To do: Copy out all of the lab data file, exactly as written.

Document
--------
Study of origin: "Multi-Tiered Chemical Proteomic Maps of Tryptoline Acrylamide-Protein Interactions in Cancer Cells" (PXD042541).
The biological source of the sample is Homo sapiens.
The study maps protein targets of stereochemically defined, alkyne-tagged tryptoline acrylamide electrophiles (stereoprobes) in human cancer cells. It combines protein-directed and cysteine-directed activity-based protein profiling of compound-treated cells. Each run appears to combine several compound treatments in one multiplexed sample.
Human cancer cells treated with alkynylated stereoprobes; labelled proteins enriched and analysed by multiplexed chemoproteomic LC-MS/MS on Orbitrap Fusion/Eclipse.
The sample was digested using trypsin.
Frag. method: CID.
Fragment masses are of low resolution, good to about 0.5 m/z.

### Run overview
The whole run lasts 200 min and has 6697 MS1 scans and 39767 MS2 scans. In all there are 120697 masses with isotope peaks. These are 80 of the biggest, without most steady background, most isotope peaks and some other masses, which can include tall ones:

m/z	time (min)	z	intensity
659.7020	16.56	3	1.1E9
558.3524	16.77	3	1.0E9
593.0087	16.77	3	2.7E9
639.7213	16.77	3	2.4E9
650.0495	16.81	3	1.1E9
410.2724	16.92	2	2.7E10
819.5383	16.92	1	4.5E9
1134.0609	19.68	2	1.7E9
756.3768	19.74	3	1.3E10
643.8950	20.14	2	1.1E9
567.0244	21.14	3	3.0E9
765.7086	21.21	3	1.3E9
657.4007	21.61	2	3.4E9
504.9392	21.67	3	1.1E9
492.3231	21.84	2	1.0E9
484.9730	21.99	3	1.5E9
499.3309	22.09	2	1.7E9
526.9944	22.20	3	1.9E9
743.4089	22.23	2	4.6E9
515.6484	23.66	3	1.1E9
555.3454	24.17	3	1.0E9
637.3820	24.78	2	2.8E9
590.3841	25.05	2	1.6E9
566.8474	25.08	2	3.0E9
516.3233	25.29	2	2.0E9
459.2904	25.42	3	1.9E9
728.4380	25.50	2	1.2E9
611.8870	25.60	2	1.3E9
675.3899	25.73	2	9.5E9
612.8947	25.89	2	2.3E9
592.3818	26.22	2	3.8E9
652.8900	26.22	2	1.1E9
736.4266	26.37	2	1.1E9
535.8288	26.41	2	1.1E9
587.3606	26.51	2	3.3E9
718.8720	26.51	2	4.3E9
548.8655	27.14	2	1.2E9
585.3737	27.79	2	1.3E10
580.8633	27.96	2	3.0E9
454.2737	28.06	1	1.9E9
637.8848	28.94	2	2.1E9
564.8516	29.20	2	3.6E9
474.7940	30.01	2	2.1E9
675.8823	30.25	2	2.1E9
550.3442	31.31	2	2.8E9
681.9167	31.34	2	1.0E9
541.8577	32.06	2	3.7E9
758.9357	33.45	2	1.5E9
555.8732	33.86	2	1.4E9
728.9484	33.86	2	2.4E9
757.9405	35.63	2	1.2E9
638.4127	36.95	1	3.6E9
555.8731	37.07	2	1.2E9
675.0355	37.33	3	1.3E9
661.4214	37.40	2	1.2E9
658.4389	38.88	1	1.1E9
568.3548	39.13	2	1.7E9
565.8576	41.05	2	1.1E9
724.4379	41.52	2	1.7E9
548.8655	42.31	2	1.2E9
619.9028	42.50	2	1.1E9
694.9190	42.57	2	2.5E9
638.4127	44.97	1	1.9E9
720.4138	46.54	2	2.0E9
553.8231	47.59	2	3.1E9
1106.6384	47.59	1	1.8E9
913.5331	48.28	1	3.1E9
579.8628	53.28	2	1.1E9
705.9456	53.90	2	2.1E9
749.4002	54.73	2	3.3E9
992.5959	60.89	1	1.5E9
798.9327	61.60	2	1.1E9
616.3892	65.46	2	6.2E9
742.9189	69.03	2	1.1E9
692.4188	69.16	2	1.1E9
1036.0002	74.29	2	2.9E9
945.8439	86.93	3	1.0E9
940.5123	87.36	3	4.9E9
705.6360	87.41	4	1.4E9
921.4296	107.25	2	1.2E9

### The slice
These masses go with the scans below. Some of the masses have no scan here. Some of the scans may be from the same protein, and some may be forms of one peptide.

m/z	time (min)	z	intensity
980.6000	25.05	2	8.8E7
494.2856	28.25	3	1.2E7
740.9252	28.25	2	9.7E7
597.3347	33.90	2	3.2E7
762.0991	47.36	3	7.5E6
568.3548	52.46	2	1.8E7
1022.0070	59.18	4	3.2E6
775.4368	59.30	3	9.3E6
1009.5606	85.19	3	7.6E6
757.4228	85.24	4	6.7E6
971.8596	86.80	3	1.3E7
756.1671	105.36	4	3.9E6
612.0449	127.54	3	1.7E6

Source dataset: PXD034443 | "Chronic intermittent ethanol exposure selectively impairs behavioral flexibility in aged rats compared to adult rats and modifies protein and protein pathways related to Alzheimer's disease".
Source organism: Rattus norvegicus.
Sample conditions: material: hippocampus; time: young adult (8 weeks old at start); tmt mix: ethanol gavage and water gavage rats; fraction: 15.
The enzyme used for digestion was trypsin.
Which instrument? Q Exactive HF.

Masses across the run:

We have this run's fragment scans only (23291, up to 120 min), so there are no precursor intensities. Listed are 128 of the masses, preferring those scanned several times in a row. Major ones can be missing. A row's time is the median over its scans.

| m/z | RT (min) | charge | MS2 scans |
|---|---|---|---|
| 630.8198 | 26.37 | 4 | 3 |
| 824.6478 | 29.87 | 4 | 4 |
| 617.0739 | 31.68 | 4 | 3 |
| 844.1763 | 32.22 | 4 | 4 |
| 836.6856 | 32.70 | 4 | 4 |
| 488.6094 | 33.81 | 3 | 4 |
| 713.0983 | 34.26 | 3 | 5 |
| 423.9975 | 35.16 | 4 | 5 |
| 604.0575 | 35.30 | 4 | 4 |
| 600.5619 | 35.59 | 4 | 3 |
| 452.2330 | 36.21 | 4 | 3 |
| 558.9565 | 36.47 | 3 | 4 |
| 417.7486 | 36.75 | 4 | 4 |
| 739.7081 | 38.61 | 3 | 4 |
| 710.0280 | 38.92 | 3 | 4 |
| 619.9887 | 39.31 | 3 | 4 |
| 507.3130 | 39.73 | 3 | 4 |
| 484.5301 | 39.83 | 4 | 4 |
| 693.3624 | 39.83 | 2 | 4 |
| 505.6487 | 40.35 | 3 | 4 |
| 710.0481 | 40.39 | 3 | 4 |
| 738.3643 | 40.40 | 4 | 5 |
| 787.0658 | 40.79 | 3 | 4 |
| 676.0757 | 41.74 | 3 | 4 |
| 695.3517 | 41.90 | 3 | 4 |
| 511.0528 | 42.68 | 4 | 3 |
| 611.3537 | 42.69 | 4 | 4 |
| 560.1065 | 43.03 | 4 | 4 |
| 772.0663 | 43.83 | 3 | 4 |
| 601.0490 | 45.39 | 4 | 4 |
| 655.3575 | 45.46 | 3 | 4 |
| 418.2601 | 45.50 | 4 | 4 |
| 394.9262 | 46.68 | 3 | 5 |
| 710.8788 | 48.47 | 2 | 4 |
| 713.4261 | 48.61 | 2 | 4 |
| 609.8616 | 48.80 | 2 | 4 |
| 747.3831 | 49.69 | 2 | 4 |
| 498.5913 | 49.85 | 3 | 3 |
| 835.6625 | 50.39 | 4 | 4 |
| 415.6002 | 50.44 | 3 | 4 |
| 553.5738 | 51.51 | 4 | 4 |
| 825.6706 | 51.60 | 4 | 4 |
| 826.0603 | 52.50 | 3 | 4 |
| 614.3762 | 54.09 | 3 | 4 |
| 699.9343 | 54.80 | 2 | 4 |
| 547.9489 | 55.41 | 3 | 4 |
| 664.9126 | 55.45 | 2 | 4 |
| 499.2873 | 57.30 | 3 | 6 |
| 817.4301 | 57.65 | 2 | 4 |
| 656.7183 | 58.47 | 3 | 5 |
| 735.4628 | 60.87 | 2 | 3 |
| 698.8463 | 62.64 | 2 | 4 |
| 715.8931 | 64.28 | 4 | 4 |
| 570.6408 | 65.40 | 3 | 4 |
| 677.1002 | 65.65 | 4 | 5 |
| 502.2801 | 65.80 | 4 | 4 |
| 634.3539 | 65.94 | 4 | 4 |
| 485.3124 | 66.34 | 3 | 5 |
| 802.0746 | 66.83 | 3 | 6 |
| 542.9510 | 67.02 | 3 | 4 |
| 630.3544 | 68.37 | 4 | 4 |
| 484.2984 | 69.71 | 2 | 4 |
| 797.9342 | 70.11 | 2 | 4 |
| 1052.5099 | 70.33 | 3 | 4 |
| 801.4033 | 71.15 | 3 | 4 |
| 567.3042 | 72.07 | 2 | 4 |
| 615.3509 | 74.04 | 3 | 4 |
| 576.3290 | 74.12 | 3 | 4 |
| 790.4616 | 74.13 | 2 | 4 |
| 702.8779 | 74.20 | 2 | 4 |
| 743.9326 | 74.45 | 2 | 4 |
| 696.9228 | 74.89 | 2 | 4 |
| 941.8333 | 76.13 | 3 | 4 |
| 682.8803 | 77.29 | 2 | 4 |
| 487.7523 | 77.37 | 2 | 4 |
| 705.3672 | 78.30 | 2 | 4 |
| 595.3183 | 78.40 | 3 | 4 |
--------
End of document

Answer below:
Study of origin: "Multi-Tiered Chemical Proteomic Maps of Tryptoline Acrylamide-Protein Interactions in Cancer Cells" (PXD042541).
The biological source of the sample is Homo sapiens.
The study maps protein targets of stereochemically defined, alkyne-tagged tryptoline acrylamide electrophiles (stereoprobes) in human cancer cells. It combines protein-directed and cysteine-directed activity-based protein profiling of compound-treated cells. Each run appears to combine several compound treatments in one multiplexed sample.
Human cancer cells treated with alkynylated stereoprobes; labelled proteins enriched and analysed by multiplexed chemoproteomic LC-MS/MS on Orbitrap Fusion/Eclipse.
The sample was digested using trypsin.
Frag. method: CID.
Fragment masses are of low resolution, good to about 0.5 m/z.

### Run overview
The whole run lasts 200 min and has 6697 MS1 scans and 39767 MS2 scans. In all there are 120697 masses with isotope peaks. These are 80 of the biggest, without most steady background, most isotope peaks and some other masses, which can include tall ones:

m/z	time (min)	z	intensity
659.7020	16.56	3	1.1E9
558.3524	16.77	3	1.0E9
593.0087	16.77	3	2.7E9
639.7213	16.77	3	2.4E9
650.0495	16.81	3	1.1E9
410.2724	16.92	2	2.7E10
819.5383	16.92	1	4.5E9
1134.0609	19.68	2	1.7E9
756.3768	19.74	3	1.3E10
643.8950	20.14	2	1.1E9
567.0244	21.14	3	3.0E9
765.7086	21.21	3	1.3E9
657.4007	21.61	2	3.4E9
504.9392	21.67	3	1.1E9
492.3231	21.84	2	1.0E9
484.9730	21.99	3	1.5E9
499.3309	22.09	2	1.7E9
526.9944	22.20	3	1.9E9
743.4089	22.23	2	4.6E9
515.6484	23.66	3	1.1E9
555.3454	24.17	3	1.0E9
637.3820	24.78	2	2.8E9
590.3841	25.05	2	1.6E9
566.8474	25.08	2	3.0E9
516.3233	25.29	2	2.0E9
459.2904	25.42	3	1.9E9
728.4380	25.50	2	1.2E9
611.8870	25.60	2	1.3E9
675.3899	25.73	2	9.5E9
612.8947	25.89	2	2.3E9
592.3818	26.22	2	3.8E9
652.8900	26.22	2	1.1E9
736.4266	26.37	2	1.1E9
535.8288	26.41	2	1.1E9
587.3606	26.51	2	3.3E9
718.8720	26.51	2	4.3E9
548.8655	27.14	2	1.2E9
585.3737	27.79	2	1.3E10
580.8633	27.96	2	3.0E9
454.2737	28.06	1	1.9E9
637.8848	28.94	2	2.1E9
564.8516	29.20	2	3.6E9
474.7940	30.01	2	2.1E9
675.8823	30.25	2	2.1E9
550.3442	31.31	2	2.8E9
681.9167	31.34	2	1.0E9
541.8577	32.06	2	3.7E9
758.9357	33.45	2	1.5E9
555.8732	33.86	2	1.4E9
728.9484	33.86	2	2.4E9
757.9405	35.63	2	1.2E9
638.4127	36.95	1	3.6E9
555.8731	37.07	2	1.2E9
675.0355	37.33	3	1.3E9
661.4214	37.40	2	1.2E9
658.4389	38.88	1	1.1E9
568.3548	39.13	2	1.7E9
565.8576	41.05	2	1.1E9
724.4379	41.52	2	1.7E9
548.8655	42.31	2	1.2E9
619.9028	42.50	2	1.1E9
694.9190	42.57	2	2.5E9
638.4127	44.97	1	1.9E9
720.4138	46.54	2	2.0E9
553.8231	47.59	2	3.1E9
1106.6384	47.59	1	1.8E9
913.5331	48.28	1	3.1E9
579.8628	53.28	2	1.1E9
705.9456	53.90	2	2.1E9
749.4002	54.73	2	3.3E9
992.5959	60.89	1	1.5E9
798.9327	61.60	2	1.1E9
616.3892	65.46	2	6.2E9
742.9189	69.03	2	1.1E9
692.4188	69.16	2	1.1E9
1036.0002	74.29	2	2.9E9
945.8439	86.93	3	1.0E9
940.5123	87.36	3	4.9E9
705.6360	87.41	4	1.4E9
921.4296	107.25	2	1.2E9

### The slice
These masses go with the scans below. Some of the masses have no scan here. Some of the scans may be from the same protein, and some may be forms of one peptide.

m/z	time (min)	z	intensity
980.6000	25.05	2	8.8E7
494.2856	28.25	3	1.2E7
740.9252	28.25	2	9.7E7
597.3347	33.90	2	3.2E7
762.0991	47.36	3	7.5E6
568.3548	52.46	2	1.8E7
1022.0070	59.18	4	3.2E6
775.4368	59.30	3	9.3E6
1009.5606	85.19	3	7.6E6
757.4228	85.24	4	6.7E6
971.8596	86.80	3	1.3E7
756.1671	105.36	4	3.9E6
612.0449	127.54	3	1.7E6

Source dataset: PXD034443 | "Chronic intermittent ethanol exposure selectively impairs behavioral flexibility in aged rats compared to adult rats and modifies protein and protein pathways related to Alzheimer's disease".
Source organism: Rattus norvegicus.
Sample conditions: material: hippocampus; time: young adult (8 weeks old at start); tmt mix: ethanol gavage and water gavage rats; fraction: 15.
The enzyme used for digestion was trypsin.
Which instrument? Q Exactive HF.

Masses across the run:

We have this run's fragment scans only (23291, up to 120 min), so there are no precursor intensities. Listed are 128 of the masses, preferring those scanned several times in a row. Major ones can be missing. A row's time is the median over its scans.

| m/z | RT (min) | charge | MS2 scans |
|---|---|---|---|
| 630.8198 | 26.37 | 4 | 3 |
| 824.6478 | 29.87 | 4 | 4 |
| 617.0739 | 31.68 | 4 | 3 |
| 844.1763 | 32.22 | 4 | 4 |
| 836.6856 | 32.70 | 4 | 4 |
| 488.6094 | 33.81 | 3 | 4 |
| 713.0983 | 34.26 | 3 | 5 |
| 423.9975 | 35.16 | 4 | 5 |
| 604.0575 | 35.30 | 4 | 4 |
| 600.5619 | 35.59 | 4 | 3 |
| 452.2330 | 36.21 | 4 | 3 |
| 558.9565 | 36.47 | 3 | 4 |
| 417.7486 | 36.75 | 4 | 4 |
| 739.7081 | 38.61 | 3 | 4 |
| 710.0280 | 38.92 | 3 | 4 |
| 619.9887 | 39.31 | 3 | 4 |
| 507.3130 | 39.73 | 3 | 4 |
| 484.5301 | 39.83 | 4 | 4 |
| 693.3624 | 39.83 | 2 | 4 |
| 505.6487 | 40.35 | 3 | 4 |
| 710.0481 | 40.39 | 3 | 4 |
| 738.3643 | 40.40 | 4 | 5 |
| 787.0658 | 40.79 | 3 | 4 |
| 676.0757 | 41.74 | 3 | 4 |
| 695.3517 | 41.90 | 3 | 4 |
| 511.0528 | 42.68 | 4 | 3 |
| 611.3537 | 42.69 | 4 | 4 |
| 560.1065 | 43.03 | 4 | 4 |
| 772.0663 | 43.83 | 3 | 4 |
| 601.0490 | 45.39 | 4 | 4 |
| 655.3575 | 45.46 | 3 | 4 |
| 418.2601 | 45.50 | 4 | 4 |
| 394.9262 | 46.68 | 3 | 5 |
| 710.8788 | 48.47 | 2 | 4 |
| 713.4261 | 48.61 | 2 | 4 |
| 609.8616 | 48.80 | 2 | 4 |
| 747.3831 | 49.69 | 2 | 4 |
| 498.5913 | 49.85 | 3 | 3 |
| 835.6625 | 50.39 | 4 | 4 |
| 415.6002 | 50.44 | 3 | 4 |
| 553.5738 | 51.51 | 4 | 4 |
| 825.6706 | 51.60 | 4 | 4 |
| 826.0603 | 52.50 | 3 | 4 |
| 614.3762 | 54.09 | 3 | 4 |
| 699.9343 | 54.80 | 2 | 4 |
| 547.9489 | 55.41 | 3 | 4 |
| 664.9126 | 55.45 | 2 | 4 |
| 499.2873 | 57.30 | 3 | 6 |
| 817.4301 | 57.65 | 2 | 4 |
| 656.7183 | 58.47 | 3 | 5 |
| 735.4628 | 60.87 | 2 | 3 |
| 698.8463 | 62.64 | 2 | 4 |
| 715.8931 | 64.28 | 4 | 4 |
| 570.6408 | 65.40 | 3 | 4 |
| 677.1002 | 65.65 | 4 | 5 |
| 502.2801 | 65.80 | 4 | 4 |
| 634.3539 | 65.94 | 4 | 4 |
| 485.3124 | 66.34 | 3 | 5 |
| 802.0746 | 66.83 | 3 | 6 |
| 542.9510 | 67.02 | 3 | 4 |
| 630.3544 | 68.37 | 4 | 4 |
| 484.2984 | 69.71 | 2 | 4 |
| 797.9342 | 70.11 | 2 | 4 |
| 1052.5099 | 70.33 | 3 | 4 |
| 801.4033 | 71.15 | 3 | 4 |
| 567.3042 | 72.07 | 2 | 4 |
| 615.3509 | 74.04 | 3 | 4 |
| 576.3290 | 74.12 | 3 | 4 |
| 790.4616 | 74.13 | 2 | 4 |
| 702.8779 | 74.20 | 2 | 4 |
| 743.9326 | 74.45 | 2 | 4 |
| 696.9228 | 74.89 | 2 | 4 |
| 941.8333 | 76.13 | 3 | 4 |
| 682.8803 | 77.29 | 2 | 4 |
| 487.7523 | 77.37 | 2 | 4 |
| 705.3672 | 78.30 | 2 | 4 |
| 595.3183 | 78.40 | 3 | 4 |